I want to introduce you to a friend of mine (Let’s call him “Dave” to protect his identity.) Dave is in his mid-30s. He has a good career, makes a decent living, and volunteers in his community. One day, Dave was at work and his boss came by and noticed there was a picture on his desk. His boss asked who the person was in the picture and Dave replied that it was Sam, his significant other. The boss sort of nodded and went on his way.
A couple of days later, Dave’s boss walks by his desk and overhears part of his conversation. Dave is talking to Sam about what to pick up for dinner. Dave ends the conversation with the traditional, “I love you, too.” He looks up and sees his boss giving him an odd stare before walking away.
The following week, Sam drops Dave off at his job, kisses him on the cheek, and drives off. Dave’s boss notices this and later calls Dave into his office. He tells Dave that, while he is a fine employee, he wonders if his lifestyle will really fit in with the company. He tells Dave he’s sorry, but because of his relationship with Sam, he’s being let go from his job.
Oh, before I forget, Sam is short for Samantha and Dave’s boss is gay.
Sound ridiculous? Not necessarily.
Under current law, an individual in the Capitol City can be fired, denied housing and discriminated against because of his sexual orientation. When people like me advocate that someone should not be discriminated against based on sexual orientation, I’m told I’m trying to give special rights to another class. This is not about special treatment, but equal treatment.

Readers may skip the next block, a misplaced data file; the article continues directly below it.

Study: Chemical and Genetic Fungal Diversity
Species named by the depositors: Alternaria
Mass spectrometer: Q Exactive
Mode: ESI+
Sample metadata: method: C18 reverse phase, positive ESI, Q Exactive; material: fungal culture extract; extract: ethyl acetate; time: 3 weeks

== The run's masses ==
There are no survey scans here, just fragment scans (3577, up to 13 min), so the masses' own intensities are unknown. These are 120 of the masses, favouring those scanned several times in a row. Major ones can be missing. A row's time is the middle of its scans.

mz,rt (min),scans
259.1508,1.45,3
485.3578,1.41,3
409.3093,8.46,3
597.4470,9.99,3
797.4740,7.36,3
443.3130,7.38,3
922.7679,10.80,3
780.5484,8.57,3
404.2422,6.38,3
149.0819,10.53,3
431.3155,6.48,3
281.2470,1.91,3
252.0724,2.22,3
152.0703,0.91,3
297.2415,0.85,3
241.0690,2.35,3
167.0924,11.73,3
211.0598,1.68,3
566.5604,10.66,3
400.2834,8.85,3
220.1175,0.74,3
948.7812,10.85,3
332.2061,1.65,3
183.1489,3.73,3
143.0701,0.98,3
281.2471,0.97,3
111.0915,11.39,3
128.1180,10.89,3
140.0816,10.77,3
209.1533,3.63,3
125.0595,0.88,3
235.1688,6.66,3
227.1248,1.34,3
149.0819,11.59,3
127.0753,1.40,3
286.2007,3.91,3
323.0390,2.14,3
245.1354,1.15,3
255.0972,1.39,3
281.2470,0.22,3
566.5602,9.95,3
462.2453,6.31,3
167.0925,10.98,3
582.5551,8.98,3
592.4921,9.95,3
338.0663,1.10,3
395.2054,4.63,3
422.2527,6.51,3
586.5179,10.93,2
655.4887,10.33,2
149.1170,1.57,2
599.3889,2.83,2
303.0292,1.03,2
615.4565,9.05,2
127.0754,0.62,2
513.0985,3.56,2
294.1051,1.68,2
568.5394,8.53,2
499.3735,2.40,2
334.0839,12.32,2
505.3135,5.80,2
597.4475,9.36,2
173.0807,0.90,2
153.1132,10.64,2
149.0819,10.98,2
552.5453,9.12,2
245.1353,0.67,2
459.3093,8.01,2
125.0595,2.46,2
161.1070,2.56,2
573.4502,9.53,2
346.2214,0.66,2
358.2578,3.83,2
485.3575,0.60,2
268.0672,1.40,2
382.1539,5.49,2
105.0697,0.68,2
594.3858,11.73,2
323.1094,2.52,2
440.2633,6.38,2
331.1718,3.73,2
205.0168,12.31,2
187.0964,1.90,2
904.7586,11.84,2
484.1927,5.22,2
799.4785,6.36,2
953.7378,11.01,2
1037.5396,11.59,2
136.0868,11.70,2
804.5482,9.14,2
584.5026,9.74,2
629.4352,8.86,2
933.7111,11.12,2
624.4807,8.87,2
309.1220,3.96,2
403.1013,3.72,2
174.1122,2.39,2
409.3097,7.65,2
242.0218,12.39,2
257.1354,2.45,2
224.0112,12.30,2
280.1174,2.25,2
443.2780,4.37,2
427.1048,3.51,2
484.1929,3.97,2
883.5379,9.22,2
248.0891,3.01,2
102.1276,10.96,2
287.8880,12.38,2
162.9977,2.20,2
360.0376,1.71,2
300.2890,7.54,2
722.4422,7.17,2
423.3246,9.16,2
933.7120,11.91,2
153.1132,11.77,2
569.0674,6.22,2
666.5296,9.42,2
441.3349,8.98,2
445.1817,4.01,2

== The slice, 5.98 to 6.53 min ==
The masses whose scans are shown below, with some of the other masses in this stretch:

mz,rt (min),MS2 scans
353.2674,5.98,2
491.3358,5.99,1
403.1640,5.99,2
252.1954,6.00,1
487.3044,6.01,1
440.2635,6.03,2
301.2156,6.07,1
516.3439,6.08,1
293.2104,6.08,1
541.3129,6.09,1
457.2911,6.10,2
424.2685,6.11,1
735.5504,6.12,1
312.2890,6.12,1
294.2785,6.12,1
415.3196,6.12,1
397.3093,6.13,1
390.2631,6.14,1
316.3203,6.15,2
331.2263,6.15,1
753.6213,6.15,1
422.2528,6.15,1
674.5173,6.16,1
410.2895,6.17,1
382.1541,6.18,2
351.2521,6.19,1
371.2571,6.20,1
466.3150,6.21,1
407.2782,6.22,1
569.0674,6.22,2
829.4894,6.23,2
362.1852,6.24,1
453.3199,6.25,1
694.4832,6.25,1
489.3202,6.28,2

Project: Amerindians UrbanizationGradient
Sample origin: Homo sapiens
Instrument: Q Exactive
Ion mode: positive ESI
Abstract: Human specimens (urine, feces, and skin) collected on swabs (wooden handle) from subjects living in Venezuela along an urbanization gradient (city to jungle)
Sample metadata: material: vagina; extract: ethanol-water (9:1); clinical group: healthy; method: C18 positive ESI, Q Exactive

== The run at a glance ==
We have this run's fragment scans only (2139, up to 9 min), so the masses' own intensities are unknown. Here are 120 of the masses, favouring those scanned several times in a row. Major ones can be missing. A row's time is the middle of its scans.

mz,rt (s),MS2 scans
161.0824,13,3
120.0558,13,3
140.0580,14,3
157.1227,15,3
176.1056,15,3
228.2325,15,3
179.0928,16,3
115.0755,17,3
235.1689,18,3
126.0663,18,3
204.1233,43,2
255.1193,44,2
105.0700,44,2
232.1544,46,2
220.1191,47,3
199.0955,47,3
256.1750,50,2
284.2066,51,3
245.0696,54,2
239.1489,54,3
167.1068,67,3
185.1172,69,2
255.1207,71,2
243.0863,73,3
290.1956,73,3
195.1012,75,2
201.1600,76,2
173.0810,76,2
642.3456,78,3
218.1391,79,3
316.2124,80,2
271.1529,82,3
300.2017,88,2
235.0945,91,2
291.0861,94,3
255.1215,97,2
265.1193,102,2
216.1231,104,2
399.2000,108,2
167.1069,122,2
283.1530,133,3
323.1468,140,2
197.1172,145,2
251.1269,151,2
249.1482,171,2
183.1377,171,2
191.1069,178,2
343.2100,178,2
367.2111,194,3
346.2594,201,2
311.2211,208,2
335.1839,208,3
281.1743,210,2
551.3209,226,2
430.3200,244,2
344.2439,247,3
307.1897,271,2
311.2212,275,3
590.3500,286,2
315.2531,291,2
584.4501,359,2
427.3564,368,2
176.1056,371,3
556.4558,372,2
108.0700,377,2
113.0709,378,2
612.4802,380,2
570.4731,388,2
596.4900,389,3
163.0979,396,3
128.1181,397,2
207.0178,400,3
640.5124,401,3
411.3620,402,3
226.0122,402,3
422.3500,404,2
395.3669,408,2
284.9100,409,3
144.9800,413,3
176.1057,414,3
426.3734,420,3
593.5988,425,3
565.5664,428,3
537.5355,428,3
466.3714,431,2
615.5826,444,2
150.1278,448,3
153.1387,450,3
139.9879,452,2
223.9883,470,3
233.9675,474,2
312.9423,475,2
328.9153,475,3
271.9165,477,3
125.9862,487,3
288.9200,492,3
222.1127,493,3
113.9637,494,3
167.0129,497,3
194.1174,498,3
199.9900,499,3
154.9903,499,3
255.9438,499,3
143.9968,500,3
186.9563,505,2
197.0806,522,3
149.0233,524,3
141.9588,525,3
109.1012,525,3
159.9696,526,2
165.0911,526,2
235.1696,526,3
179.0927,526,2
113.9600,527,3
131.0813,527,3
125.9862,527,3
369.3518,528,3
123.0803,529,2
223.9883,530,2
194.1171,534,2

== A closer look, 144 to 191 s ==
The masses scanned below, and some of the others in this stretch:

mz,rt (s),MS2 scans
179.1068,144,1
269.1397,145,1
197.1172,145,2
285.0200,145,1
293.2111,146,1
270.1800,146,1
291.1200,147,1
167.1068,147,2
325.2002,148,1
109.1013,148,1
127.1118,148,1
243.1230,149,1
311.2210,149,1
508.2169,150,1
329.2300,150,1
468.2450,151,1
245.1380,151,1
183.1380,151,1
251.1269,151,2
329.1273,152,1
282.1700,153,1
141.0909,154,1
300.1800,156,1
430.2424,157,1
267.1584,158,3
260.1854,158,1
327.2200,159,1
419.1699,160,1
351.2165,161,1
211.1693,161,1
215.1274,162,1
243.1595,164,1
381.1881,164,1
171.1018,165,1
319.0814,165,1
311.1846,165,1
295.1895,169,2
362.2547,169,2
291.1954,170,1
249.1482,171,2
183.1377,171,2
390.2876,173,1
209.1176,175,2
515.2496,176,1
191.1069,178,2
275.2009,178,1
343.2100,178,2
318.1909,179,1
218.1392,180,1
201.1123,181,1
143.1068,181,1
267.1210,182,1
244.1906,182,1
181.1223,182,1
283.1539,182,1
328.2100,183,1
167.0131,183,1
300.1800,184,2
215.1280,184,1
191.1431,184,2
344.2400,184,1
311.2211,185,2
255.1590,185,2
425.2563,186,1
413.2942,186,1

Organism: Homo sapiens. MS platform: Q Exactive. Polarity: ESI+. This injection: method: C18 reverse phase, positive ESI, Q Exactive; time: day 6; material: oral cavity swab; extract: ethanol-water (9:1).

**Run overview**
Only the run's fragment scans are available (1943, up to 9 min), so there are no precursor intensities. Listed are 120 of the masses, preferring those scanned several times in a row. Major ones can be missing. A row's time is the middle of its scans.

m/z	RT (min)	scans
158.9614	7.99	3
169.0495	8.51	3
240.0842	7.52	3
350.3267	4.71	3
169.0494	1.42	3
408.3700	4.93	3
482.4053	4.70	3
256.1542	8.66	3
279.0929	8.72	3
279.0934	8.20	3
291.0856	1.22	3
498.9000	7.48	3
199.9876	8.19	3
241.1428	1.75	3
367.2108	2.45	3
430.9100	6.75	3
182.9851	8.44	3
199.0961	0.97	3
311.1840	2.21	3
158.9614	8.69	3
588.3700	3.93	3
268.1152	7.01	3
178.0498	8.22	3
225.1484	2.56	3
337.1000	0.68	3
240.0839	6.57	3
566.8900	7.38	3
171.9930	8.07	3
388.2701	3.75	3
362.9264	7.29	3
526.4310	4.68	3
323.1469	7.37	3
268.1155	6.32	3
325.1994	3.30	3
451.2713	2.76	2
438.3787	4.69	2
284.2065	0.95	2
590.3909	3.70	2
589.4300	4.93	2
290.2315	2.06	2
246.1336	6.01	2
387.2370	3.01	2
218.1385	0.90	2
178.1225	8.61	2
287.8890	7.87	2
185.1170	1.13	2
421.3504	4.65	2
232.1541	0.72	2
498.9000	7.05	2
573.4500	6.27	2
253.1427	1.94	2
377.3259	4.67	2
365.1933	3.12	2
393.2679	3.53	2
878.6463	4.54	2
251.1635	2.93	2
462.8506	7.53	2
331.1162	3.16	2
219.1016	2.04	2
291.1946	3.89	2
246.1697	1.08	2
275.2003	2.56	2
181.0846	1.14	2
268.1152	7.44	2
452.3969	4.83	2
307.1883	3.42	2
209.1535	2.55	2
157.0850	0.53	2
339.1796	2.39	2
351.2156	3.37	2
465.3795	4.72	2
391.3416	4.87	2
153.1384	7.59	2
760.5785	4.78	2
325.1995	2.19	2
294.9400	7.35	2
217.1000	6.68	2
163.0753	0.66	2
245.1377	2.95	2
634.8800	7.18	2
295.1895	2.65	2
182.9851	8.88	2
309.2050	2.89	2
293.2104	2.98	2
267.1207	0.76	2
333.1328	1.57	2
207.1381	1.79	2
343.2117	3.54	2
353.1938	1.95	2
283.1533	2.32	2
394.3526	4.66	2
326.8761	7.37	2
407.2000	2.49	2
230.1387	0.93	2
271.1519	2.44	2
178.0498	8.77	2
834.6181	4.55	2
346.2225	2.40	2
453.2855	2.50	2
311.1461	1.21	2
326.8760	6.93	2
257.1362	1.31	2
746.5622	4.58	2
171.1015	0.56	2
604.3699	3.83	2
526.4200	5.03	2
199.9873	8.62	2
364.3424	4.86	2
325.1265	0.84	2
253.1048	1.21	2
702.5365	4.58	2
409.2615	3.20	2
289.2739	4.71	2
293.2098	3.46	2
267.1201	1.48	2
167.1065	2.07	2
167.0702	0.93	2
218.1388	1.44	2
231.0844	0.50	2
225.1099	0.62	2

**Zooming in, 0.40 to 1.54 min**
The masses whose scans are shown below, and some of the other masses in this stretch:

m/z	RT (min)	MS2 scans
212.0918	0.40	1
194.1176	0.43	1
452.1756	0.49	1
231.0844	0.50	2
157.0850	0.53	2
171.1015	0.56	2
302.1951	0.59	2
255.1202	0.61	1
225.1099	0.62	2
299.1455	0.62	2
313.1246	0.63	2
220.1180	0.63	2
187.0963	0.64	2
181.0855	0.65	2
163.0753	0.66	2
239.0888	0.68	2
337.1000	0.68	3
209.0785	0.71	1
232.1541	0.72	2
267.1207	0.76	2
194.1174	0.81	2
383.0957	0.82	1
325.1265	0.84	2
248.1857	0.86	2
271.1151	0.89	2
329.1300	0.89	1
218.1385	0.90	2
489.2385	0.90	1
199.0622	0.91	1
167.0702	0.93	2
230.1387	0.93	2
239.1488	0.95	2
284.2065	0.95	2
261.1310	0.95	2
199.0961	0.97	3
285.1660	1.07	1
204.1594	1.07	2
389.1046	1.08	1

Let’s say the next mayor of Indianapolis or governor of Indiana is a non-heterosexual and he or she decides to fire all straight employees. What recourse would they have? None. Fortunately, the governor, mayor and county prosecutor are smart enough to realize people should be judged on who they are, not what other consenting adult they sleep with. And a number of progressive businesses have adopted non-discrimination policies.
But not everyone is so enlightened, there is nothing to stop a restaurant owner from putting up a sign that says no straights or married couples allowed. That owner could rationalize the decision by saying married couples don’t have as much disposable income as straight couples (usually because of children) and so they won’t order the more expensive menu items, but since gay couples don’t have kids and all those other bills, they can pay for the more pricey meals and alcohol. Seems unfair, but under the current code in Marion County it is perfectly legal.
The Indianapolis City-County Council will take up the issue this month. If you’re an employer, don’t you want the best person for the job? If you’re a landlord, don’t you want a tenant who pays the rent on time and adds to the quality of life in your building?
If someone is bringing his or her sexual lifestyle into work (gay or straight), he or she should be reprimanded. If a tenant has turned his or her apartment into a brothel with a revolving door and ATM machine, he or she has wrecked the quality of life and should be kicked out.
What’s important to remember is that discrimination based on sexual orientation can go both ways. So if you’re one of those people who don’t think gays or lesbians should be allowed to live a discrimination-free life, you won’t feel bad if you’re ever fired because you’re straight. After all, what’s good for the goose is probably good for the gander’s domestic partner. It’s equal discrimination for all.
Shabazz is the morning show host on WXNT-AM 1430 and an attorney. His column appears monthly. He can be reached by e-mail at firstname.lastname@example.org.